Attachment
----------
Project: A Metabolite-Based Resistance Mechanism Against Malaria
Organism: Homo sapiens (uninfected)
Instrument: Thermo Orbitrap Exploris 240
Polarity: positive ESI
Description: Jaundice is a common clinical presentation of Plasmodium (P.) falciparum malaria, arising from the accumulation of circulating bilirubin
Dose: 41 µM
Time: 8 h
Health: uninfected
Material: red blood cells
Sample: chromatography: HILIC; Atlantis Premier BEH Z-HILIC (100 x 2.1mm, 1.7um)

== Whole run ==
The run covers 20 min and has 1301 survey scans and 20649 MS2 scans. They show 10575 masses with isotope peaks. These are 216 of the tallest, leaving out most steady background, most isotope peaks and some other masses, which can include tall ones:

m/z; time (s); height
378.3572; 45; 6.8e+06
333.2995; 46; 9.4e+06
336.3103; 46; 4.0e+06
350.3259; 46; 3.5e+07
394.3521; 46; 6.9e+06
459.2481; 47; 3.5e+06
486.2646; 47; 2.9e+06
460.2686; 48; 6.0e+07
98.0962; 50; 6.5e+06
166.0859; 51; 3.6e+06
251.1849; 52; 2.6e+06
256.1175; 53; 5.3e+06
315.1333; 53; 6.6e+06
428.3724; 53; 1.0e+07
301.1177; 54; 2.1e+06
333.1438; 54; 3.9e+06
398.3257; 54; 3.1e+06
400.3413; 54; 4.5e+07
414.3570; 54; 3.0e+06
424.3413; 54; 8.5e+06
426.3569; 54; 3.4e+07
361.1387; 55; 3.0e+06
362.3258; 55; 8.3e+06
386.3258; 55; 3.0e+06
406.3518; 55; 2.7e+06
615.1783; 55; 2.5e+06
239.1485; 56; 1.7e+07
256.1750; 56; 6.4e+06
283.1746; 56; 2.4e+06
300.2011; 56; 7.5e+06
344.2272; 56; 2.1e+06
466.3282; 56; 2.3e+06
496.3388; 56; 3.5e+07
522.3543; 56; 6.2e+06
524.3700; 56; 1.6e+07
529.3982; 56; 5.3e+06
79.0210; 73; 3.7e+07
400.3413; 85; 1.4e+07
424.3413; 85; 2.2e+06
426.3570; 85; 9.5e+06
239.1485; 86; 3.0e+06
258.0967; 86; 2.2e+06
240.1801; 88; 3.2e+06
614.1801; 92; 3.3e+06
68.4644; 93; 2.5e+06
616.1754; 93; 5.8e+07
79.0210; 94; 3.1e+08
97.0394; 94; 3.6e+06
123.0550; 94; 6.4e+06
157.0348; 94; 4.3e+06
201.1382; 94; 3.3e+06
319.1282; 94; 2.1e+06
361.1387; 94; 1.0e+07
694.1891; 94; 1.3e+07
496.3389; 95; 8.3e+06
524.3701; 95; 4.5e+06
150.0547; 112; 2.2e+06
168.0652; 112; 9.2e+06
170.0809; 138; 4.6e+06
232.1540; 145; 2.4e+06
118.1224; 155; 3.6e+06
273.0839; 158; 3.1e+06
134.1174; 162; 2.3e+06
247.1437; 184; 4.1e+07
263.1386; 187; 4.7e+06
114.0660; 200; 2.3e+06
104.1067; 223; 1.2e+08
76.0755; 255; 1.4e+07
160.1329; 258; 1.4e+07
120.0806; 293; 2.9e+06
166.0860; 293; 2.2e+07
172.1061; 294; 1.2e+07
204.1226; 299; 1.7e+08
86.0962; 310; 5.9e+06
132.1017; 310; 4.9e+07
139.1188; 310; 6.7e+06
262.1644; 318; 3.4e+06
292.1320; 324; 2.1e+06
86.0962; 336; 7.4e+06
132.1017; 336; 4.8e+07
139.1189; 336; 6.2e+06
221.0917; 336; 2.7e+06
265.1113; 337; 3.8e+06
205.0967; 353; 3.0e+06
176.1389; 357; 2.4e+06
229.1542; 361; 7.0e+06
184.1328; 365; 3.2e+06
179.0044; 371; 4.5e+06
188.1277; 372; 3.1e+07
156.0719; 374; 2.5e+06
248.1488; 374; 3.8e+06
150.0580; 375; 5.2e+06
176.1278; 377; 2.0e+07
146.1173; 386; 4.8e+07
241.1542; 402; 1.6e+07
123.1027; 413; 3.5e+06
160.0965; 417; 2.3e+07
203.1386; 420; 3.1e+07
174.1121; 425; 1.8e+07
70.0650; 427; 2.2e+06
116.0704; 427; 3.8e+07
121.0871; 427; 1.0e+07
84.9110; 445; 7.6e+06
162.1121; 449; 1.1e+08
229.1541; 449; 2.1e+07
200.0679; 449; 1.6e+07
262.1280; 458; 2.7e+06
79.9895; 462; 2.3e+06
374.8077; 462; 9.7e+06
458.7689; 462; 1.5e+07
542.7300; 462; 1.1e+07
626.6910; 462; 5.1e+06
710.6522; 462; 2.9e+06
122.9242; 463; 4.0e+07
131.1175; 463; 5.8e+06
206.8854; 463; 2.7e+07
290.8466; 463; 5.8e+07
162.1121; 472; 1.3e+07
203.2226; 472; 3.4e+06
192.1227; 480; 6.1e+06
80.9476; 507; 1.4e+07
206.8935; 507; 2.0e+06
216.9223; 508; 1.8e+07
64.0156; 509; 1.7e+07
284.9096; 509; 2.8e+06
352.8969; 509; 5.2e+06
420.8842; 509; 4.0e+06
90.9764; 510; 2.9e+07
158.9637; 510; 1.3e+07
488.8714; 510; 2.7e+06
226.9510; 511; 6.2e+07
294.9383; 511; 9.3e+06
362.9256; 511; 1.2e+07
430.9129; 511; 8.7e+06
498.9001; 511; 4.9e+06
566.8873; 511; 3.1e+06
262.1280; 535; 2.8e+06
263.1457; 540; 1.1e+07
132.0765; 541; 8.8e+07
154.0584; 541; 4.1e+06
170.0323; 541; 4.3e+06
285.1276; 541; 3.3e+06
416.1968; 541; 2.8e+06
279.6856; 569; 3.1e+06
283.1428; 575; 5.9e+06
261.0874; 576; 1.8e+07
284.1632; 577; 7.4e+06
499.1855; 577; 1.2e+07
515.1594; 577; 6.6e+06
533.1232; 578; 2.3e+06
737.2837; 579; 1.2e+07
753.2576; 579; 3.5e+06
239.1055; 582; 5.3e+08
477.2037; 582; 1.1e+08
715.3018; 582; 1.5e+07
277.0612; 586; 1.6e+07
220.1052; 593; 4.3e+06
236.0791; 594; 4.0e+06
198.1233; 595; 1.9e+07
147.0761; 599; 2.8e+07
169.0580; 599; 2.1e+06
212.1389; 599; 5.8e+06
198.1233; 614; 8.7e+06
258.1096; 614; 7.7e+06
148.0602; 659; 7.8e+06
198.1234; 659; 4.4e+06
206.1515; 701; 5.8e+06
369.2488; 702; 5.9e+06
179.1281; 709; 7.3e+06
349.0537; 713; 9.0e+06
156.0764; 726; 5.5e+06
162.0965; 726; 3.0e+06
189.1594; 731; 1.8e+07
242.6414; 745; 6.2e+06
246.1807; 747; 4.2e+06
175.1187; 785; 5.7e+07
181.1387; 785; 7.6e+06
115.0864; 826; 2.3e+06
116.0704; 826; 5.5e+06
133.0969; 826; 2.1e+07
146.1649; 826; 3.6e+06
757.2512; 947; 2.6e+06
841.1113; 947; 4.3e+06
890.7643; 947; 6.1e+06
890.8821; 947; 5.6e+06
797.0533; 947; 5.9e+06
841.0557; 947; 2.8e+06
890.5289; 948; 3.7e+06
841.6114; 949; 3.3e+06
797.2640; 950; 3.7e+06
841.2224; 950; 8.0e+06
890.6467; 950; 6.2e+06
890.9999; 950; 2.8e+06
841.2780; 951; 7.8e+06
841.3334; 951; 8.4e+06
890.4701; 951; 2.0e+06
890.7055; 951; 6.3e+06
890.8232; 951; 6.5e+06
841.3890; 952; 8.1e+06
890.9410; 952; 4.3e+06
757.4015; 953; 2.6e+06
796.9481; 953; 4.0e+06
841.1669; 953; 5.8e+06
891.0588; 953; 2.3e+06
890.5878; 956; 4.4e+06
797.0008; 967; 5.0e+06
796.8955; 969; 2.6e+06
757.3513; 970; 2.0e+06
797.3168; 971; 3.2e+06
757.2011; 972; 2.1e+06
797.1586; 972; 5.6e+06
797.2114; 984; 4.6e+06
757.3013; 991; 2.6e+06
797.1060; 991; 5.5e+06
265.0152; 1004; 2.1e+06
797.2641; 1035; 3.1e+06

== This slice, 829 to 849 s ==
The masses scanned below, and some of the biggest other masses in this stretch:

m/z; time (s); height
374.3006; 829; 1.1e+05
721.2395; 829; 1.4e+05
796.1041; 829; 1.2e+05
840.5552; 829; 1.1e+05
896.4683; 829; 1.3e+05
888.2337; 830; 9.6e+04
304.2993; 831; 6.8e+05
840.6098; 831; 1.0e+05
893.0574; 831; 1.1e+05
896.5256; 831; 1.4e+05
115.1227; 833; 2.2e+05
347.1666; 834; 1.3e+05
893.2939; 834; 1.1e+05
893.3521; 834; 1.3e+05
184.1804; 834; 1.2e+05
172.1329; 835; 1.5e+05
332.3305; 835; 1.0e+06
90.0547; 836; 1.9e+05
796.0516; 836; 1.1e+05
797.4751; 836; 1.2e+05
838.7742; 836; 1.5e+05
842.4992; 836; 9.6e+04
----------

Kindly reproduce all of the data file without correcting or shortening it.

Project: A Metabolite-Based Resistance Mechanism Against Malaria
Organism: Homo sapiens (uninfected)
Instrument: Thermo Orbitrap Exploris 240
Polarity: positive ESI
Description: Jaundice is a common clinical presentation of Plasmodium (P.) falciparum malaria, arising from the accumulation of circulating bilirubin
Dose: 41 µM
Time: 8 h
Health: uninfected
Material: red blood cells
Sample: chromatography: HILIC; Atlantis Premier BEH Z-HILIC (100 x 2.1mm, 1.7um)

== Whole run ==
The run covers 20 min and has 1301 survey scans and 20649 MS2 scans. They show 10575 masses with isotope peaks. These are 216 of the tallest, leaving out most steady background, most isotope peaks and some other masses, which can include tall ones:

m/z; time (s); height
378.3572; 45; 6.8e+06
333.2995; 46; 9.4e+06
336.3103; 46; 4.0e+06
350.3259; 46; 3.5e+07
394.3521; 46; 6.9e+06
459.2481; 47; 3.5e+06
486.2646; 47; 2.9e+06
460.2686; 48; 6.0e+07
98.0962; 50; 6.5e+06
166.0859; 51; 3.6e+06
251.1849; 52; 2.6e+06
256.1175; 53; 5.3e+06
315.1333; 53; 6.6e+06
428.3724; 53; 1.0e+07
301.1177; 54; 2.1e+06
333.1438; 54; 3.9e+06
398.3257; 54; 3.1e+06
400.3413; 54; 4.5e+07
414.3570; 54; 3.0e+06
424.3413; 54; 8.5e+06
426.3569; 54; 3.4e+07
361.1387; 55; 3.0e+06
362.3258; 55; 8.3e+06
386.3258; 55; 3.0e+06
406.3518; 55; 2.7e+06
615.1783; 55; 2.5e+06
239.1485; 56; 1.7e+07
256.1750; 56; 6.4e+06
283.1746; 56; 2.4e+06
300.2011; 56; 7.5e+06
344.2272; 56; 2.1e+06
466.3282; 56; 2.3e+06
496.3388; 56; 3.5e+07
522.3543; 56; 6.2e+06
524.3700; 56; 1.6e+07
529.3982; 56; 5.3e+06
79.0210; 73; 3.7e+07
400.3413; 85; 1.4e+07
424.3413; 85; 2.2e+06
426.3570; 85; 9.5e+06
239.1485; 86; 3.0e+06
258.0967; 86; 2.2e+06
240.1801; 88; 3.2e+06
614.1801; 92; 3.3e+06
68.4644; 93; 2.5e+06
616.1754; 93; 5.8e+07
79.0210; 94; 3.1e+08
97.0394; 94; 3.6e+06
123.0550; 94; 6.4e+06
157.0348; 94; 4.3e+06
201.1382; 94; 3.3e+06
319.1282; 94; 2.1e+06
361.1387; 94; 1.0e+07
694.1891; 94; 1.3e+07
496.3389; 95; 8.3e+06
524.3701; 95; 4.5e+06
150.0547; 112; 2.2e+06
168.0652; 112; 9.2e+06
170.0809; 138; 4.6e+06
232.1540; 145; 2.4e+06
118.1224; 155; 3.6e+06
273.0839; 158; 3.1e+06
134.1174; 162; 2.3e+06
247.1437; 184; 4.1e+07
263.1386; 187; 4.7e+06
114.0660; 200; 2.3e+06
104.1067; 223; 1.2e+08
76.0755; 255; 1.4e+07
160.1329; 258; 1.4e+07
120.0806; 293; 2.9e+06
166.0860; 293; 2.2e+07
172.1061; 294; 1.2e+07
204.1226; 299; 1.7e+08
86.0962; 310; 5.9e+06
132.1017; 310; 4.9e+07
139.1188; 310; 6.7e+06
262.1644; 318; 3.4e+06
292.1320; 324; 2.1e+06
86.0962; 336; 7.4e+06
132.1017; 336; 4.8e+07
139.1189; 336; 6.2e+06
221.0917; 336; 2.7e+06
265.1113; 337; 3.8e+06
205.0967; 353; 3.0e+06
176.1389; 357; 2.4e+06
229.1542; 361; 7.0e+06
184.1328; 365; 3.2e+06
179.0044; 371; 4.5e+06
188.1277; 372; 3.1e+07
156.0719; 374; 2.5e+06
248.1488; 374; 3.8e+06
150.0580; 375; 5.2e+06
176.1278; 377; 2.0e+07
146.1173; 386; 4.8e+07
241.1542; 402; 1.6e+07
123.1027; 413; 3.5e+06
160.0965; 417; 2.3e+07
203.1386; 420; 3.1e+07
174.1121; 425; 1.8e+07
70.0650; 427; 2.2e+06
116.0704; 427; 3.8e+07
121.0871; 427; 1.0e+07
84.9110; 445; 7.6e+06
162.1121; 449; 1.1e+08
229.1541; 449; 2.1e+07
200.0679; 449; 1.6e+07
262.1280; 458; 2.7e+06
79.9895; 462; 2.3e+06
374.8077; 462; 9.7e+06
458.7689; 462; 1.5e+07
542.7300; 462; 1.1e+07
626.6910; 462; 5.1e+06
710.6522; 462; 2.9e+06
122.9242; 463; 4.0e+07
131.1175; 463; 5.8e+06
206.8854; 463; 2.7e+07
290.8466; 463; 5.8e+07
162.1121; 472; 1.3e+07
203.2226; 472; 3.4e+06
192.1227; 480; 6.1e+06
80.9476; 507; 1.4e+07
206.8935; 507; 2.0e+06
216.9223; 508; 1.8e+07
64.0156; 509; 1.7e+07
284.9096; 509; 2.8e+06
352.8969; 509; 5.2e+06
420.8842; 509; 4.0e+06
90.9764; 510; 2.9e+07
158.9637; 510; 1.3e+07
488.8714; 510; 2.7e+06
226.9510; 511; 6.2e+07
294.9383; 511; 9.3e+06
362.9256; 511; 1.2e+07
430.9129; 511; 8.7e+06
498.9001; 511; 4.9e+06
566.8873; 511; 3.1e+06
262.1280; 535; 2.8e+06
263.1457; 540; 1.1e+07
132.0765; 541; 8.8e+07
154.0584; 541; 4.1e+06
170.0323; 541; 4.3e+06
285.1276; 541; 3.3e+06
416.1968; 541; 2.8e+06
279.6856; 569; 3.1e+06
283.1428; 575; 5.9e+06
261.0874; 576; 1.8e+07
284.1632; 577; 7.4e+06
499.1855; 577; 1.2e+07
515.1594; 577; 6.6e+06
533.1232; 578; 2.3e+06
737.2837; 579; 1.2e+07
753.2576; 579; 3.5e+06
239.1055; 582; 5.3e+08
477.2037; 582; 1.1e+08
715.3018; 582; 1.5e+07
277.0612; 586; 1.6e+07
220.1052; 593; 4.3e+06
236.0791; 594; 4.0e+06
198.1233; 595; 1.9e+07
147.0761; 599; 2.8e+07
169.0580; 599; 2.1e+06
212.1389; 599; 5.8e+06
198.1233; 614; 8.7e+06
258.1096; 614; 7.7e+06
148.0602; 659; 7.8e+06
198.1234; 659; 4.4e+06
206.1515; 701; 5.8e+06
369.2488; 702; 5.9e+06
179.1281; 709; 7.3e+06
349.0537; 713; 9.0e+06
156.0764; 726; 5.5e+06
162.0965; 726; 3.0e+06
189.1594; 731; 1.8e+07
242.6414; 745; 6.2e+06
246.1807; 747; 4.2e+06
175.1187; 785; 5.7e+07
181.1387; 785; 7.6e+06
115.0864; 826; 2.3e+06
116.0704; 826; 5.5e+06
133.0969; 826; 2.1e+07
146.1649; 826; 3.6e+06
757.2512; 947; 2.6e+06
841.1113; 947; 4.3e+06
890.7643; 947; 6.1e+06
890.8821; 947; 5.6e+06
797.0533; 947; 5.9e+06
841.0557; 947; 2.8e+06
890.5289; 948; 3.7e+06
841.6114; 949; 3.3e+06
797.2640; 950; 3.7e+06
841.2224; 950; 8.0e+06
890.6467; 950; 6.2e+06
890.9999; 950; 2.8e+06
841.2780; 951; 7.8e+06
841.3334; 951; 8.4e+06
890.4701; 951; 2.0e+06
890.7055; 951; 6.3e+06
890.8232; 951; 6.5e+06
841.3890; 952; 8.1e+06
890.9410; 952; 4.3e+06
757.4015; 953; 2.6e+06
796.9481; 953; 4.0e+06
841.1669; 953; 5.8e+06
891.0588; 953; 2.3e+06
890.5878; 956; 4.4e+06
797.0008; 967; 5.0e+06
796.8955; 969; 2.6e+06
757.3513; 970; 2.0e+06
797.3168; 971; 3.2e+06
757.2011; 972; 2.1e+06
797.1586; 972; 5.6e+06
797.2114; 984; 4.6e+06
757.3013; 991; 2.6e+06
797.1060; 991; 5.5e+06
265.0152; 1004; 2.1e+06
797.2641; 1035; 3.1e+06

== This slice, 829 to 849 s ==
The masses scanned below, and some of the biggest other masses in this stretch:

m/z; time (s); height
374.3006; 829; 1.1e+05
721.2395; 829; 1.4e+05
796.1041; 829; 1.2e+05
840.5552; 829; 1.1e+05
896.4683; 829; 1.3e+05
888.2337; 830; 9.6e+04
304.2993; 831; 6.8e+05
840.6098; 831; 1.0e+05
893.0574; 831; 1.1e+05
896.5256; 831; 1.4e+05
115.1227; 833; 2.2e+05
347.1666; 834; 1.3e+05
893.2939; 834; 1.1e+05
893.3521; 834; 1.3e+05
184.1804; 834; 1.2e+05
172.1329; 835; 1.5e+05
332.3305; 835; 1.0e+06
90.0547; 836; 1.9e+05
796.0516; 836; 1.1e+05
797.4751; 836; 1.2e+05
838.7742; 836; 1.5e+05
842.4992; 836; 9.6e+04